not sure how you resolve this conundrum
post #44 of 99
Quote:
Originally Posted by Robin Huber View Post

Big Apple fan, but I don't get it. I have Time-Warner cable and two TiVos. I never miss a show because I have season passes to my favs--they record automatically. I watch what I want, when I want. I can keep shows for years before I watch them if I want--not 24 hours. I power over commercials. Plus, my Netflix subscription gives me streaming movies on the TiVo in addition to Blu-rays by mail.

So what is it that iTV is going to give me that I don't already have? I want to like and get this thing, but am having trouble figuring out why. If it has no storage it can't take the place of TiVo. If it doesn't get all my programs (regular, HBO, Showtime, etc.) it can't take the place of cable.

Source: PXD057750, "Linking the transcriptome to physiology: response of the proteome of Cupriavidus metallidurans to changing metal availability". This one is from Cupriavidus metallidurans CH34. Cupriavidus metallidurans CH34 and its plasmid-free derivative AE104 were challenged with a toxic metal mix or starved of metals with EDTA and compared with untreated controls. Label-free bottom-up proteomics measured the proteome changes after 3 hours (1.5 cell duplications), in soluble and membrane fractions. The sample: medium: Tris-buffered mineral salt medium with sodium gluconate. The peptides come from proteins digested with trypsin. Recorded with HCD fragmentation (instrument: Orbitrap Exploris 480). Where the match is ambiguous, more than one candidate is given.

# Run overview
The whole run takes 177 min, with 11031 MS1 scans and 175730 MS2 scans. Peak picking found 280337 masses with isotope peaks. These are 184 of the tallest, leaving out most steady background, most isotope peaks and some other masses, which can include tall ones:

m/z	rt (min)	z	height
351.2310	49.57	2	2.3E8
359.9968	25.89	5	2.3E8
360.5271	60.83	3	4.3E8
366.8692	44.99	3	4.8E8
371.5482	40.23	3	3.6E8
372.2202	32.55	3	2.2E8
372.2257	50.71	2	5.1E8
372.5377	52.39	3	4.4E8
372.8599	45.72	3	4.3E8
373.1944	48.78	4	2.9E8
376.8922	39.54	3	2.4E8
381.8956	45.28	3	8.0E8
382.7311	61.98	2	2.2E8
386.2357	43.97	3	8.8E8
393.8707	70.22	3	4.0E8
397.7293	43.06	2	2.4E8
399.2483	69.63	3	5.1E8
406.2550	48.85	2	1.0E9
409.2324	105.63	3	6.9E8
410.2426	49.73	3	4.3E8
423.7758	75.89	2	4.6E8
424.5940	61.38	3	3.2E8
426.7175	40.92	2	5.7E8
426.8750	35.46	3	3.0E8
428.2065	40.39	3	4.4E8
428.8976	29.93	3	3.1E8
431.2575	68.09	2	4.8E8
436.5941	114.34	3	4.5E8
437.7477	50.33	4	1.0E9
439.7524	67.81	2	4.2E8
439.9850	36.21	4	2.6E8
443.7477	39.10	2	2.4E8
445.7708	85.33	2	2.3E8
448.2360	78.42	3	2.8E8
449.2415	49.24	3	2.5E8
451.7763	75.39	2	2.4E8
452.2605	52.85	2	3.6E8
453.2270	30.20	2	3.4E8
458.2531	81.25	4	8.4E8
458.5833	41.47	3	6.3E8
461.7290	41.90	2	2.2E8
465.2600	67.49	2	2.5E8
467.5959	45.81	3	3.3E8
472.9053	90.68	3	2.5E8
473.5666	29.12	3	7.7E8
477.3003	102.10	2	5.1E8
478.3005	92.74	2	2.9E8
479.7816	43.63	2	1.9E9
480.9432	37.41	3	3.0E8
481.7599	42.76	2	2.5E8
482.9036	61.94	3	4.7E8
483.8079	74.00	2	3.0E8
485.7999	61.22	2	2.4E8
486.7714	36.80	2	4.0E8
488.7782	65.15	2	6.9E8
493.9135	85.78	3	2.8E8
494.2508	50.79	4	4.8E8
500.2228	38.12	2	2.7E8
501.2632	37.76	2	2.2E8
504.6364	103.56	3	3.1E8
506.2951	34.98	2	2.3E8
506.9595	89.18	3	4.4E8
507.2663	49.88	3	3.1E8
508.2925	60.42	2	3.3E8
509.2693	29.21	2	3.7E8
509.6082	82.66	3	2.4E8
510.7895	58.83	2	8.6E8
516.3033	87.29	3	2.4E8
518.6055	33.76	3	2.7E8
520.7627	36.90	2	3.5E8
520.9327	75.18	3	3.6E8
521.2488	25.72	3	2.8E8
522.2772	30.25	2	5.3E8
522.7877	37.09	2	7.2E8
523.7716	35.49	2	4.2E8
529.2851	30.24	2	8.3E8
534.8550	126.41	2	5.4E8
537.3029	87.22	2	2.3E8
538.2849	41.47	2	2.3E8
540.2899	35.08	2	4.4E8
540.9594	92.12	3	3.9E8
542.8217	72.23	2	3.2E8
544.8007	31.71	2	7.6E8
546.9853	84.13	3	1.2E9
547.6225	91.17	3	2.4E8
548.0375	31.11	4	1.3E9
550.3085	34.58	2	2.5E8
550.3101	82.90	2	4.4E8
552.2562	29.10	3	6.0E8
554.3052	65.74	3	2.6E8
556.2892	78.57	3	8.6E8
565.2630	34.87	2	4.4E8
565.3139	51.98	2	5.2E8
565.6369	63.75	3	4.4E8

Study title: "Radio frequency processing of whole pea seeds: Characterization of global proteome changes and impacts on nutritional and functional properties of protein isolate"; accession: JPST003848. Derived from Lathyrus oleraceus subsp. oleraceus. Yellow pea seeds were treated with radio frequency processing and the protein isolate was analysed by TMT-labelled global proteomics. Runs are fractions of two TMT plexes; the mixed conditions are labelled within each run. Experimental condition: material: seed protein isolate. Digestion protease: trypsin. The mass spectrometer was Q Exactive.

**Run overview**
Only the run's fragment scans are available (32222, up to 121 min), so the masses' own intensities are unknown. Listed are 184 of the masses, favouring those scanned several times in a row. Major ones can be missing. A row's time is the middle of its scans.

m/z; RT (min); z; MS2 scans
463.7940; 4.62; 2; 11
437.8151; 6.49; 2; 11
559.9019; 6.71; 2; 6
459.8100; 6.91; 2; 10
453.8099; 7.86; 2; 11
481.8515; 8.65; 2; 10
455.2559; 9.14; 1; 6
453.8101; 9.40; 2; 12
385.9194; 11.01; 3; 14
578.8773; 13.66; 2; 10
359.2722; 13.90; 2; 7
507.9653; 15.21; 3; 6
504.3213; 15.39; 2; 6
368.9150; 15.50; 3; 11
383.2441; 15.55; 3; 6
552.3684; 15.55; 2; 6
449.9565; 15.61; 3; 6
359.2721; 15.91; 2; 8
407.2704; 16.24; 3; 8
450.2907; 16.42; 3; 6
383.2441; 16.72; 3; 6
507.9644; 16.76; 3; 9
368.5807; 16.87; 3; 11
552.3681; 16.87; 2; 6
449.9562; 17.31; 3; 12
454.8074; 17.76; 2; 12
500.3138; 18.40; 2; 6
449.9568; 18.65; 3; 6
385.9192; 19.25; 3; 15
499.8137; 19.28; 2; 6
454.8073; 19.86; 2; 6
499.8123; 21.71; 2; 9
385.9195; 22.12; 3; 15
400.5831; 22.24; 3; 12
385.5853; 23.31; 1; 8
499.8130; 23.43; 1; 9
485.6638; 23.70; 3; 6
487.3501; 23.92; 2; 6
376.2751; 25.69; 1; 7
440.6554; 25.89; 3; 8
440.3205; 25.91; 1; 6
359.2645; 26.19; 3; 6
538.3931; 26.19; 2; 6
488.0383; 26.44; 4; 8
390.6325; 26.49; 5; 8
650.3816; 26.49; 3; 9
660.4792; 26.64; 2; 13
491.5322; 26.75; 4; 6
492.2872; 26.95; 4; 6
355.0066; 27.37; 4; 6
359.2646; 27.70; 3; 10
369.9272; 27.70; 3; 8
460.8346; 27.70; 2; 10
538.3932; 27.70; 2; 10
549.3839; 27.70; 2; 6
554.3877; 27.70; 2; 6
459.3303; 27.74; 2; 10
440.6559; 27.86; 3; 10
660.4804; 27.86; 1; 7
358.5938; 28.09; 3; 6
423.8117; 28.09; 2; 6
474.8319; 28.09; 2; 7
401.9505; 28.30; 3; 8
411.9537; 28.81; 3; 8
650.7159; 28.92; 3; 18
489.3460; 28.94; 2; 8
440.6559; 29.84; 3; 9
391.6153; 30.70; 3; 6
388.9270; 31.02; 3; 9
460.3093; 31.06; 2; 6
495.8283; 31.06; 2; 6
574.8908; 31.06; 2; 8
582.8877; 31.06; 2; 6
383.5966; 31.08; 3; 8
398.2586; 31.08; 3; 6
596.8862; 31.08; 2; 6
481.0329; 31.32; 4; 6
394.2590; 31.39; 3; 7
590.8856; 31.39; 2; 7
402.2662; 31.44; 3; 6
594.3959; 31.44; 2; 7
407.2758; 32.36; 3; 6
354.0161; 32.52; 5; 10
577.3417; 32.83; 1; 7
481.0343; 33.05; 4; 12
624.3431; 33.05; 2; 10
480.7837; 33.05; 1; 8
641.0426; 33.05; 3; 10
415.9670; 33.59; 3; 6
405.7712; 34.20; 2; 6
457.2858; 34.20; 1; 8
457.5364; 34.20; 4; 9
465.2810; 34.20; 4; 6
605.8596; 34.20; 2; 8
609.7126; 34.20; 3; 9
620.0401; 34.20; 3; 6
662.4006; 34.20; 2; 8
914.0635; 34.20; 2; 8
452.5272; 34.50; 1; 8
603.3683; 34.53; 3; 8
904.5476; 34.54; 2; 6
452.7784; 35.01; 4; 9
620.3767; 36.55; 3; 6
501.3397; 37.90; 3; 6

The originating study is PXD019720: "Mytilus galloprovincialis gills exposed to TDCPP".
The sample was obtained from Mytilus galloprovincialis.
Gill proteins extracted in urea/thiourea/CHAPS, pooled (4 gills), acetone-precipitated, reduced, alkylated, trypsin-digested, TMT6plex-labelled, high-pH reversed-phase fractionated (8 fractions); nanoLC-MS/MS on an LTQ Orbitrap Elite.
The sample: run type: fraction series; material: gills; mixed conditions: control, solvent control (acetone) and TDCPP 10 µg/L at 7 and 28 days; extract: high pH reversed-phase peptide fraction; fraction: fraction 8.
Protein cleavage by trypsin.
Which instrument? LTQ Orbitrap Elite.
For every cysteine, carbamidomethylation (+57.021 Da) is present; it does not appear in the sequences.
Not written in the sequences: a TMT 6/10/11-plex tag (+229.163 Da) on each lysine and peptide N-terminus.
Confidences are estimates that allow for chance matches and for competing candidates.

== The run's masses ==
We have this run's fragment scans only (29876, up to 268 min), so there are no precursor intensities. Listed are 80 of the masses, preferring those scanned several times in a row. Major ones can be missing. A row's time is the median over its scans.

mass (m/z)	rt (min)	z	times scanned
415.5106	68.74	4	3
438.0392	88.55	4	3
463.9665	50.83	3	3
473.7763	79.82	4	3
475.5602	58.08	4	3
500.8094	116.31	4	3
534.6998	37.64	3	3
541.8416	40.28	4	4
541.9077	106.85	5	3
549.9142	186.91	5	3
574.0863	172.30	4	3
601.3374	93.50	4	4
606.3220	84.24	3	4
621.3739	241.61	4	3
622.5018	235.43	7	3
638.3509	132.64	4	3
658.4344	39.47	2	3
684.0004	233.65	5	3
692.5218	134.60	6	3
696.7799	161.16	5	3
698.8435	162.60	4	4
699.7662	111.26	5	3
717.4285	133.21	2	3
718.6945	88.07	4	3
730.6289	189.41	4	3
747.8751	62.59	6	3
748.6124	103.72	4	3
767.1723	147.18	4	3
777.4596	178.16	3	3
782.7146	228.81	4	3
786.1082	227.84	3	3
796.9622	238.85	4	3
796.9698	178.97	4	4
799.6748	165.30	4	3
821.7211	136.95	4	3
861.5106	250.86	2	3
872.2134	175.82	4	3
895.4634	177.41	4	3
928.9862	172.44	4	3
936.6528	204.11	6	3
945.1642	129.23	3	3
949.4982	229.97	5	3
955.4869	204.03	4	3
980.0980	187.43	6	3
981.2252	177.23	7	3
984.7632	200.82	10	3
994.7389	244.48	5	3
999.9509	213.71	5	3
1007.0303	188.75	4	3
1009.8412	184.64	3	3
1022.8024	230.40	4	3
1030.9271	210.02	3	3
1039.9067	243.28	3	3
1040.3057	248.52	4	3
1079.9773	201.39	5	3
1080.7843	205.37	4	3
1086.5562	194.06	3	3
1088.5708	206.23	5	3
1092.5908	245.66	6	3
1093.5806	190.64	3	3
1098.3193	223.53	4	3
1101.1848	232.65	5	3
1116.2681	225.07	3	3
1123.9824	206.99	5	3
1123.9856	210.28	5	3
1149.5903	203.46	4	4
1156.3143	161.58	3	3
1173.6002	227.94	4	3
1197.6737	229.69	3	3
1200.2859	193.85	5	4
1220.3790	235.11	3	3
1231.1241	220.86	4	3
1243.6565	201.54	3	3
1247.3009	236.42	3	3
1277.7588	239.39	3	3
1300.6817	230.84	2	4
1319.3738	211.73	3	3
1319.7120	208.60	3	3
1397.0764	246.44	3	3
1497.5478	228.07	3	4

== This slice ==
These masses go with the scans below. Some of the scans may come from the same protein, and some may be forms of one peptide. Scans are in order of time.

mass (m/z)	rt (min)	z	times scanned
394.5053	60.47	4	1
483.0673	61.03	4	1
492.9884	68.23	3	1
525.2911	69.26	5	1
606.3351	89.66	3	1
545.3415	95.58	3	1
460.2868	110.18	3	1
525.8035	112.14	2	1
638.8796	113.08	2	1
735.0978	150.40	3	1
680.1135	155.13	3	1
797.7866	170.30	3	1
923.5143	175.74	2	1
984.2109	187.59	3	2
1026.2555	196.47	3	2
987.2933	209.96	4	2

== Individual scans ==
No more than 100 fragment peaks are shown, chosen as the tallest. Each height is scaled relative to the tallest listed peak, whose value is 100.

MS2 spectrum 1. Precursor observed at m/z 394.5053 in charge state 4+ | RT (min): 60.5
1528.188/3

At the very least I hope they'll put a connection for external storage on it.

PS: I have been saying for years that Apple needs to buy TiVo. So have others. TiVo is very Apple-like already in its simplicity and elegance. Graft iOS onto it and you've got a killer product. Existing TiVo hardware could be adapted with a firmware update.

I agree with you. I have a feeling that Apple tried to get the studios and channels to allow them to sell a subscription plan, but Apple could not do it. As a result, Apple is forced to have the rental plan if they want to release some new version of Apple TV.

Like I said in a different post, cable is not going to sit idly by and let this happen.
post #45 of 99
Ugh. I hope this is only 1 option. I rather streaming for free, ad supported.